W3C home > Mailing lists > Public > public-html@w3.org > September 2007

Re: Use cases for a few elements: datalist

From: Jon Barnett <jonbarnett@gmail.com>
Date: Thu, 6 Sep 2007 17:00:12 -0500
Message-ID: <bde87dd20709061500j301b529bk5cc2fd4d6262cc69@mail.gmail.com>
To: "Robert Burns" <rob@robburns.com>
Cc: "Lachlan Hunt" <lachlan.hunt@lachy.id.au>, public-html <public-html@w3.org>

On 9/6/07, Robert Burns <rob@robburns.com> wrote:

>
> For example, the 'select' element could have a boolean attribute
> added for allow 'other'. Setting the boolean could allow users to
> select an "other....' menu item and be provided with a modal dialog
> to enter other. Such a boolean would address some of the use cases
> you mention. To address the other use cases, we could liaison with
> the CSS WG to add *select* specific properties for presentation. A
> 'select' element might be presented as a combolist or as an editable
> browser/list view. or as a pop-up menu with the before mentioned
> 'other...' menu item.

The way datalist is defined, it degrades more gracefully than what you describe.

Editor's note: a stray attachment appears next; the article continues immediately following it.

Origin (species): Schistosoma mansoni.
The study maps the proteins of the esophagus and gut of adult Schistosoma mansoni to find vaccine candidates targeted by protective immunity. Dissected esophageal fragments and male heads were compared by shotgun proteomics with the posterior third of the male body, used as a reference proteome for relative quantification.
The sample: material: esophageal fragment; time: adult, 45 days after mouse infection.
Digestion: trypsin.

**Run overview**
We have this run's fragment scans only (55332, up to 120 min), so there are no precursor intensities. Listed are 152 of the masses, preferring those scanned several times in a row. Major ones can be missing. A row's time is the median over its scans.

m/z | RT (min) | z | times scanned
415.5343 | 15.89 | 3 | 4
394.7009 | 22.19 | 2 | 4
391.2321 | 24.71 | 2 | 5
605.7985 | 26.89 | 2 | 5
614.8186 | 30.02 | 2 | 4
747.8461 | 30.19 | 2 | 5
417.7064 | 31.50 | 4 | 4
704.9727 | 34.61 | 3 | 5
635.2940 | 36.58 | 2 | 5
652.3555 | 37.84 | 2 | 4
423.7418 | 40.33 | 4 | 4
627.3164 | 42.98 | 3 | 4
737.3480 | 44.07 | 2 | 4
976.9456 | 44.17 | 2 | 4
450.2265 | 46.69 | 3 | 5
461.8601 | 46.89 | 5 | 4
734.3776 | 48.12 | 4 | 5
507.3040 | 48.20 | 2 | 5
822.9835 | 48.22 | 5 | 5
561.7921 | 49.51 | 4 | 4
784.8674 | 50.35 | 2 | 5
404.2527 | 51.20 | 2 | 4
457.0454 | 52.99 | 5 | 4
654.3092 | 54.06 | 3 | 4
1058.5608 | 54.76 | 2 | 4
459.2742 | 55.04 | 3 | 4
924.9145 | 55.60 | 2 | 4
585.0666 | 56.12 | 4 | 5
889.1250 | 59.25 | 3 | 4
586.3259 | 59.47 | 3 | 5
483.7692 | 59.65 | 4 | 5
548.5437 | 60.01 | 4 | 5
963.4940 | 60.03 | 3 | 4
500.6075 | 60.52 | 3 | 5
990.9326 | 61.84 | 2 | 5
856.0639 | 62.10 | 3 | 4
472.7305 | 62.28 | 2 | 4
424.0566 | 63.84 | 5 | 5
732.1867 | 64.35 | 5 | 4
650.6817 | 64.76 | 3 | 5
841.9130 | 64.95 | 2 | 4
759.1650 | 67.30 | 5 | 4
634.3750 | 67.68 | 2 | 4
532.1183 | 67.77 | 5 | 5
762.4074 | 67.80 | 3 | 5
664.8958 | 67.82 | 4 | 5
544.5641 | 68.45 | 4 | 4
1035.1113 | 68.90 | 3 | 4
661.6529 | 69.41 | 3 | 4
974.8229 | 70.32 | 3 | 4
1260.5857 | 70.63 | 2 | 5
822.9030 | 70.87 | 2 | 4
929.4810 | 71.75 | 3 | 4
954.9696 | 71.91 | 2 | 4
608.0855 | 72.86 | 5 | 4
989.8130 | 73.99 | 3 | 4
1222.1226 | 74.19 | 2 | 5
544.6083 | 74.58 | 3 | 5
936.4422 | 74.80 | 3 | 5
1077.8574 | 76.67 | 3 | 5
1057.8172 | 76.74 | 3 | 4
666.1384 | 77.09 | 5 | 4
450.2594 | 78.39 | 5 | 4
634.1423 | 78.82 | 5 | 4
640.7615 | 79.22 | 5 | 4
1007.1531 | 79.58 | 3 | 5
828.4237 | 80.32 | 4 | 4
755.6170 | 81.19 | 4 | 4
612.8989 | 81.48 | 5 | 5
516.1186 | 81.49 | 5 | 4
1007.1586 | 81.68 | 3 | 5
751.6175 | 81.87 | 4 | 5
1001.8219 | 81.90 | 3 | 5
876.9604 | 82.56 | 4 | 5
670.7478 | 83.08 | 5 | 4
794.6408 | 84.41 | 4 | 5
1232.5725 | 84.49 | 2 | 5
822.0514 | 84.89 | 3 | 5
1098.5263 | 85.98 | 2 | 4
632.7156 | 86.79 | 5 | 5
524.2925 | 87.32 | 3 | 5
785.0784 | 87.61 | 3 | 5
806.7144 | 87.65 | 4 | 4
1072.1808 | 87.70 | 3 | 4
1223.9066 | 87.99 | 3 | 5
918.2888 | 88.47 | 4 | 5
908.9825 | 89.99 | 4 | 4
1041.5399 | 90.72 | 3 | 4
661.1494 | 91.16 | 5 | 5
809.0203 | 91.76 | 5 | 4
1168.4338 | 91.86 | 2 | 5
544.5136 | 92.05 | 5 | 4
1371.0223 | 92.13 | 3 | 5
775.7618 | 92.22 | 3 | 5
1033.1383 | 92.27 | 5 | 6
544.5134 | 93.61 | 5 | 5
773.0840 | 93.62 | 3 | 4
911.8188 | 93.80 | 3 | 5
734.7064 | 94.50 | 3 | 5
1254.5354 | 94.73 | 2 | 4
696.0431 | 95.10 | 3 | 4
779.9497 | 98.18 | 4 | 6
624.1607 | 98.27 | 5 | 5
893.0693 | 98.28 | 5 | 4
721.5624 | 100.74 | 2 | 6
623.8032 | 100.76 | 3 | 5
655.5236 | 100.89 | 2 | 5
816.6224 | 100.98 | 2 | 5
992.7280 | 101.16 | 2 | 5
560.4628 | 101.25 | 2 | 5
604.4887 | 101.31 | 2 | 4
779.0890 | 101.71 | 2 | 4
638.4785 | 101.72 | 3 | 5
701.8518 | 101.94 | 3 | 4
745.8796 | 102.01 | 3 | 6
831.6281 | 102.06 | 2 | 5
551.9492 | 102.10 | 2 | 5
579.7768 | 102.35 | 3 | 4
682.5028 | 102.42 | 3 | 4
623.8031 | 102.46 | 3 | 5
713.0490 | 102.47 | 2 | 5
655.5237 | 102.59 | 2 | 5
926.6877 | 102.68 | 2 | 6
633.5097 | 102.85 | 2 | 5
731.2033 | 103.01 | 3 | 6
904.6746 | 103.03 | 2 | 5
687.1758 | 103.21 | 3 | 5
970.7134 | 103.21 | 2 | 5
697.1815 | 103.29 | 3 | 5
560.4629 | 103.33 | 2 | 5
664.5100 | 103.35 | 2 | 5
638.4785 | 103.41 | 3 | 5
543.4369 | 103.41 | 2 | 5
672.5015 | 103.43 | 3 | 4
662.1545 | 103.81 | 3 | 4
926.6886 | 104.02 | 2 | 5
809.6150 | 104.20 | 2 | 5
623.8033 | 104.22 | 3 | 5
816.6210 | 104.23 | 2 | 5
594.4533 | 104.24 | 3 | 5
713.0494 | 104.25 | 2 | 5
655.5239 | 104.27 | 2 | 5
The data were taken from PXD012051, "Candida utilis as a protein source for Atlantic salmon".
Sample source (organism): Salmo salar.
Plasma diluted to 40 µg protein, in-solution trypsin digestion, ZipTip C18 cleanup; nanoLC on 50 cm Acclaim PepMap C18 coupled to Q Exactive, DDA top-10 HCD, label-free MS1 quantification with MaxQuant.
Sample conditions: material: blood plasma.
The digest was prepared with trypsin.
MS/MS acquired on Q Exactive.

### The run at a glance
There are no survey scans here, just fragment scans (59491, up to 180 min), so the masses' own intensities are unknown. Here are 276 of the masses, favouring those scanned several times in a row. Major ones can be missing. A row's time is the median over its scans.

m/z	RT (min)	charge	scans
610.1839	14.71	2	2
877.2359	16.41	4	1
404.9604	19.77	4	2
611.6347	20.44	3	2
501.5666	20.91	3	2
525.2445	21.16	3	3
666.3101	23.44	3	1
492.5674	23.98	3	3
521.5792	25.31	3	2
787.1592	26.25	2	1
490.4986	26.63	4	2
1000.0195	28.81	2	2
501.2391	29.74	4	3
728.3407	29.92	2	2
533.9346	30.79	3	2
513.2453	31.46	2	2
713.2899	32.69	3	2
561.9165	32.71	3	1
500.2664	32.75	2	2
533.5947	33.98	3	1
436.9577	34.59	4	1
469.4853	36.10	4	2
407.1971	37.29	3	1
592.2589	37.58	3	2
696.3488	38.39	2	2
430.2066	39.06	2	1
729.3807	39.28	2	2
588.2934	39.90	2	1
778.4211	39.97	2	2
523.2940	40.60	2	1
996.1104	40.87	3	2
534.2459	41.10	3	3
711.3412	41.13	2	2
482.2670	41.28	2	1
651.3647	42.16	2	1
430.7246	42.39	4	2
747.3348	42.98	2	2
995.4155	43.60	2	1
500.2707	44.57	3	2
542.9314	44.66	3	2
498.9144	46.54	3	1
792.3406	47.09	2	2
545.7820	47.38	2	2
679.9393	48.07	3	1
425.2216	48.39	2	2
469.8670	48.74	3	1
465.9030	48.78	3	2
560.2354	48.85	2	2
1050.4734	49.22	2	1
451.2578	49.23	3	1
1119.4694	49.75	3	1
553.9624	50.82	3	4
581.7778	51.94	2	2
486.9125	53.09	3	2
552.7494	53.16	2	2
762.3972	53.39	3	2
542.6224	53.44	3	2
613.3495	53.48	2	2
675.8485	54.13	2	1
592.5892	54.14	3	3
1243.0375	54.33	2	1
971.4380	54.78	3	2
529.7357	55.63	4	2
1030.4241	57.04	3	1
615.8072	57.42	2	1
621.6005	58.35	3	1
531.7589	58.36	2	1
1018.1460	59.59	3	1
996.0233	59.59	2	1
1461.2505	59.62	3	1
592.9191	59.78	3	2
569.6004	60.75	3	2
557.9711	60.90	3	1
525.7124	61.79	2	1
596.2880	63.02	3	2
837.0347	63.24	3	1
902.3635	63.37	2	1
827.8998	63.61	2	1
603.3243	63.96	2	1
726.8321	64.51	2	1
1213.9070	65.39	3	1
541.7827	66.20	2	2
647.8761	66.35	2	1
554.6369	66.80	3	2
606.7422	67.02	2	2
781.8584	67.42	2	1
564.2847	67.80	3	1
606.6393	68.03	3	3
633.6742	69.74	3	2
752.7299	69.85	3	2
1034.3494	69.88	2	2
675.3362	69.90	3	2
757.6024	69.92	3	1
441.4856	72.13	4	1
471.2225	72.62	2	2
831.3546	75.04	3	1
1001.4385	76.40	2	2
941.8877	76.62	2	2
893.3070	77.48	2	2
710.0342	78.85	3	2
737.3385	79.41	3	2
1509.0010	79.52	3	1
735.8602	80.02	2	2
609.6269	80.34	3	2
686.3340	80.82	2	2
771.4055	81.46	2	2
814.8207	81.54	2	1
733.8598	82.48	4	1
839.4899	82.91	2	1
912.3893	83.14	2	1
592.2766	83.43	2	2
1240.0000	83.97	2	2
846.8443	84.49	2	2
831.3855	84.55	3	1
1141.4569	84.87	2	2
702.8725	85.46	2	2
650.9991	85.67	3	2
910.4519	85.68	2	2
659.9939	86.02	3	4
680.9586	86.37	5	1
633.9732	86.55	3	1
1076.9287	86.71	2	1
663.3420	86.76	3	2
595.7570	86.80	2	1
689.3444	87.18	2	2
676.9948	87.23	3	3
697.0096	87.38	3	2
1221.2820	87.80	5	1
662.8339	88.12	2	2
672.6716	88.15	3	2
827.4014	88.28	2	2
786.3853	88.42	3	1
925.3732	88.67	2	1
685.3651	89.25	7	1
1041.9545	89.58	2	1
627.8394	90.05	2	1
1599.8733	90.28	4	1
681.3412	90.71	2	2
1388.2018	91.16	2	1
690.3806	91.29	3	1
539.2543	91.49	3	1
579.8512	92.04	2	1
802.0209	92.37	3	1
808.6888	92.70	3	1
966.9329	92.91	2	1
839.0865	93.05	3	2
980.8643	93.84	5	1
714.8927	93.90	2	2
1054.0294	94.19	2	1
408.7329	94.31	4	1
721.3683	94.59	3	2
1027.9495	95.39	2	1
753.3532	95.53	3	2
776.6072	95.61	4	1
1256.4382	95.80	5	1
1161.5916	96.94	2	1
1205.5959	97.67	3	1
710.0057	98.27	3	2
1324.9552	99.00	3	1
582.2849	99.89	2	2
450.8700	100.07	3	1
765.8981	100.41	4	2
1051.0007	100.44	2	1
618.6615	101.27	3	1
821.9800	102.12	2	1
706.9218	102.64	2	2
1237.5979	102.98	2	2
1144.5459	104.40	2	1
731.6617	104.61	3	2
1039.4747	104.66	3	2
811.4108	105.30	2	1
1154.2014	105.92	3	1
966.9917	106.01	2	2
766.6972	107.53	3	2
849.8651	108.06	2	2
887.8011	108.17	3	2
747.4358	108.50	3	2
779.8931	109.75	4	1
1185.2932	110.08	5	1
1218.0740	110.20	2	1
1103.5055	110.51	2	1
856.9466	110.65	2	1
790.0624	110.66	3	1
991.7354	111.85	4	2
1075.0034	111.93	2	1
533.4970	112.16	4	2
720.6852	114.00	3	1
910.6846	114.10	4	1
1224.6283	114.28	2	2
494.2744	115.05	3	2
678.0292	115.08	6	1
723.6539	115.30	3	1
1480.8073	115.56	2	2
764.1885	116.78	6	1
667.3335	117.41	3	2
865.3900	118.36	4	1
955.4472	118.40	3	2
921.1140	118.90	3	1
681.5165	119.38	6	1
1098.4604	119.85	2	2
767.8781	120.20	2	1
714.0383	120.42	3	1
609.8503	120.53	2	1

>From the draft:
 <label>
  Enter a breed:
  <input type="text" name="breed" list="breeds">
  <datalist id="breeds">
   <option value="Abyssinian">
   <option value="Alpaca">
   <!-- ... -->
  </datalist>
 </label>

That could be presented as a combo-box, a text input combined with a
drop-down list of presdefined options.

It would gracefully degrade to a regular text input (with no dropdown list)

Also from the draft (the same thing with more graceful degredation):
 <label>
  Enter a breed:
  <input type="text" name="breed" list="breeds">
 </label>
 <datalist id="breeds">
  <label>
   or select one from the list:
   <select name="breed">
    <option value=""> (none selected)
    <option>Abyssinian
    <option>Alpaca
    <!-- ... -->
   </select>
  </label>
 </datalist>

That could also be presented as a combobox (though nothing precludes a
UA from using any presentation method you described)

That would gracefully degrade to a regular text input followed by a
regular <select> element.

The alternative you mentioned - overloading <select> instead of using
<datalist> - can only gracefully degrade to a regular select element,
as far as I can tell.

-- 
Jon Barnett
Received on Thursday, 6 September 2007 22:00:17 UTC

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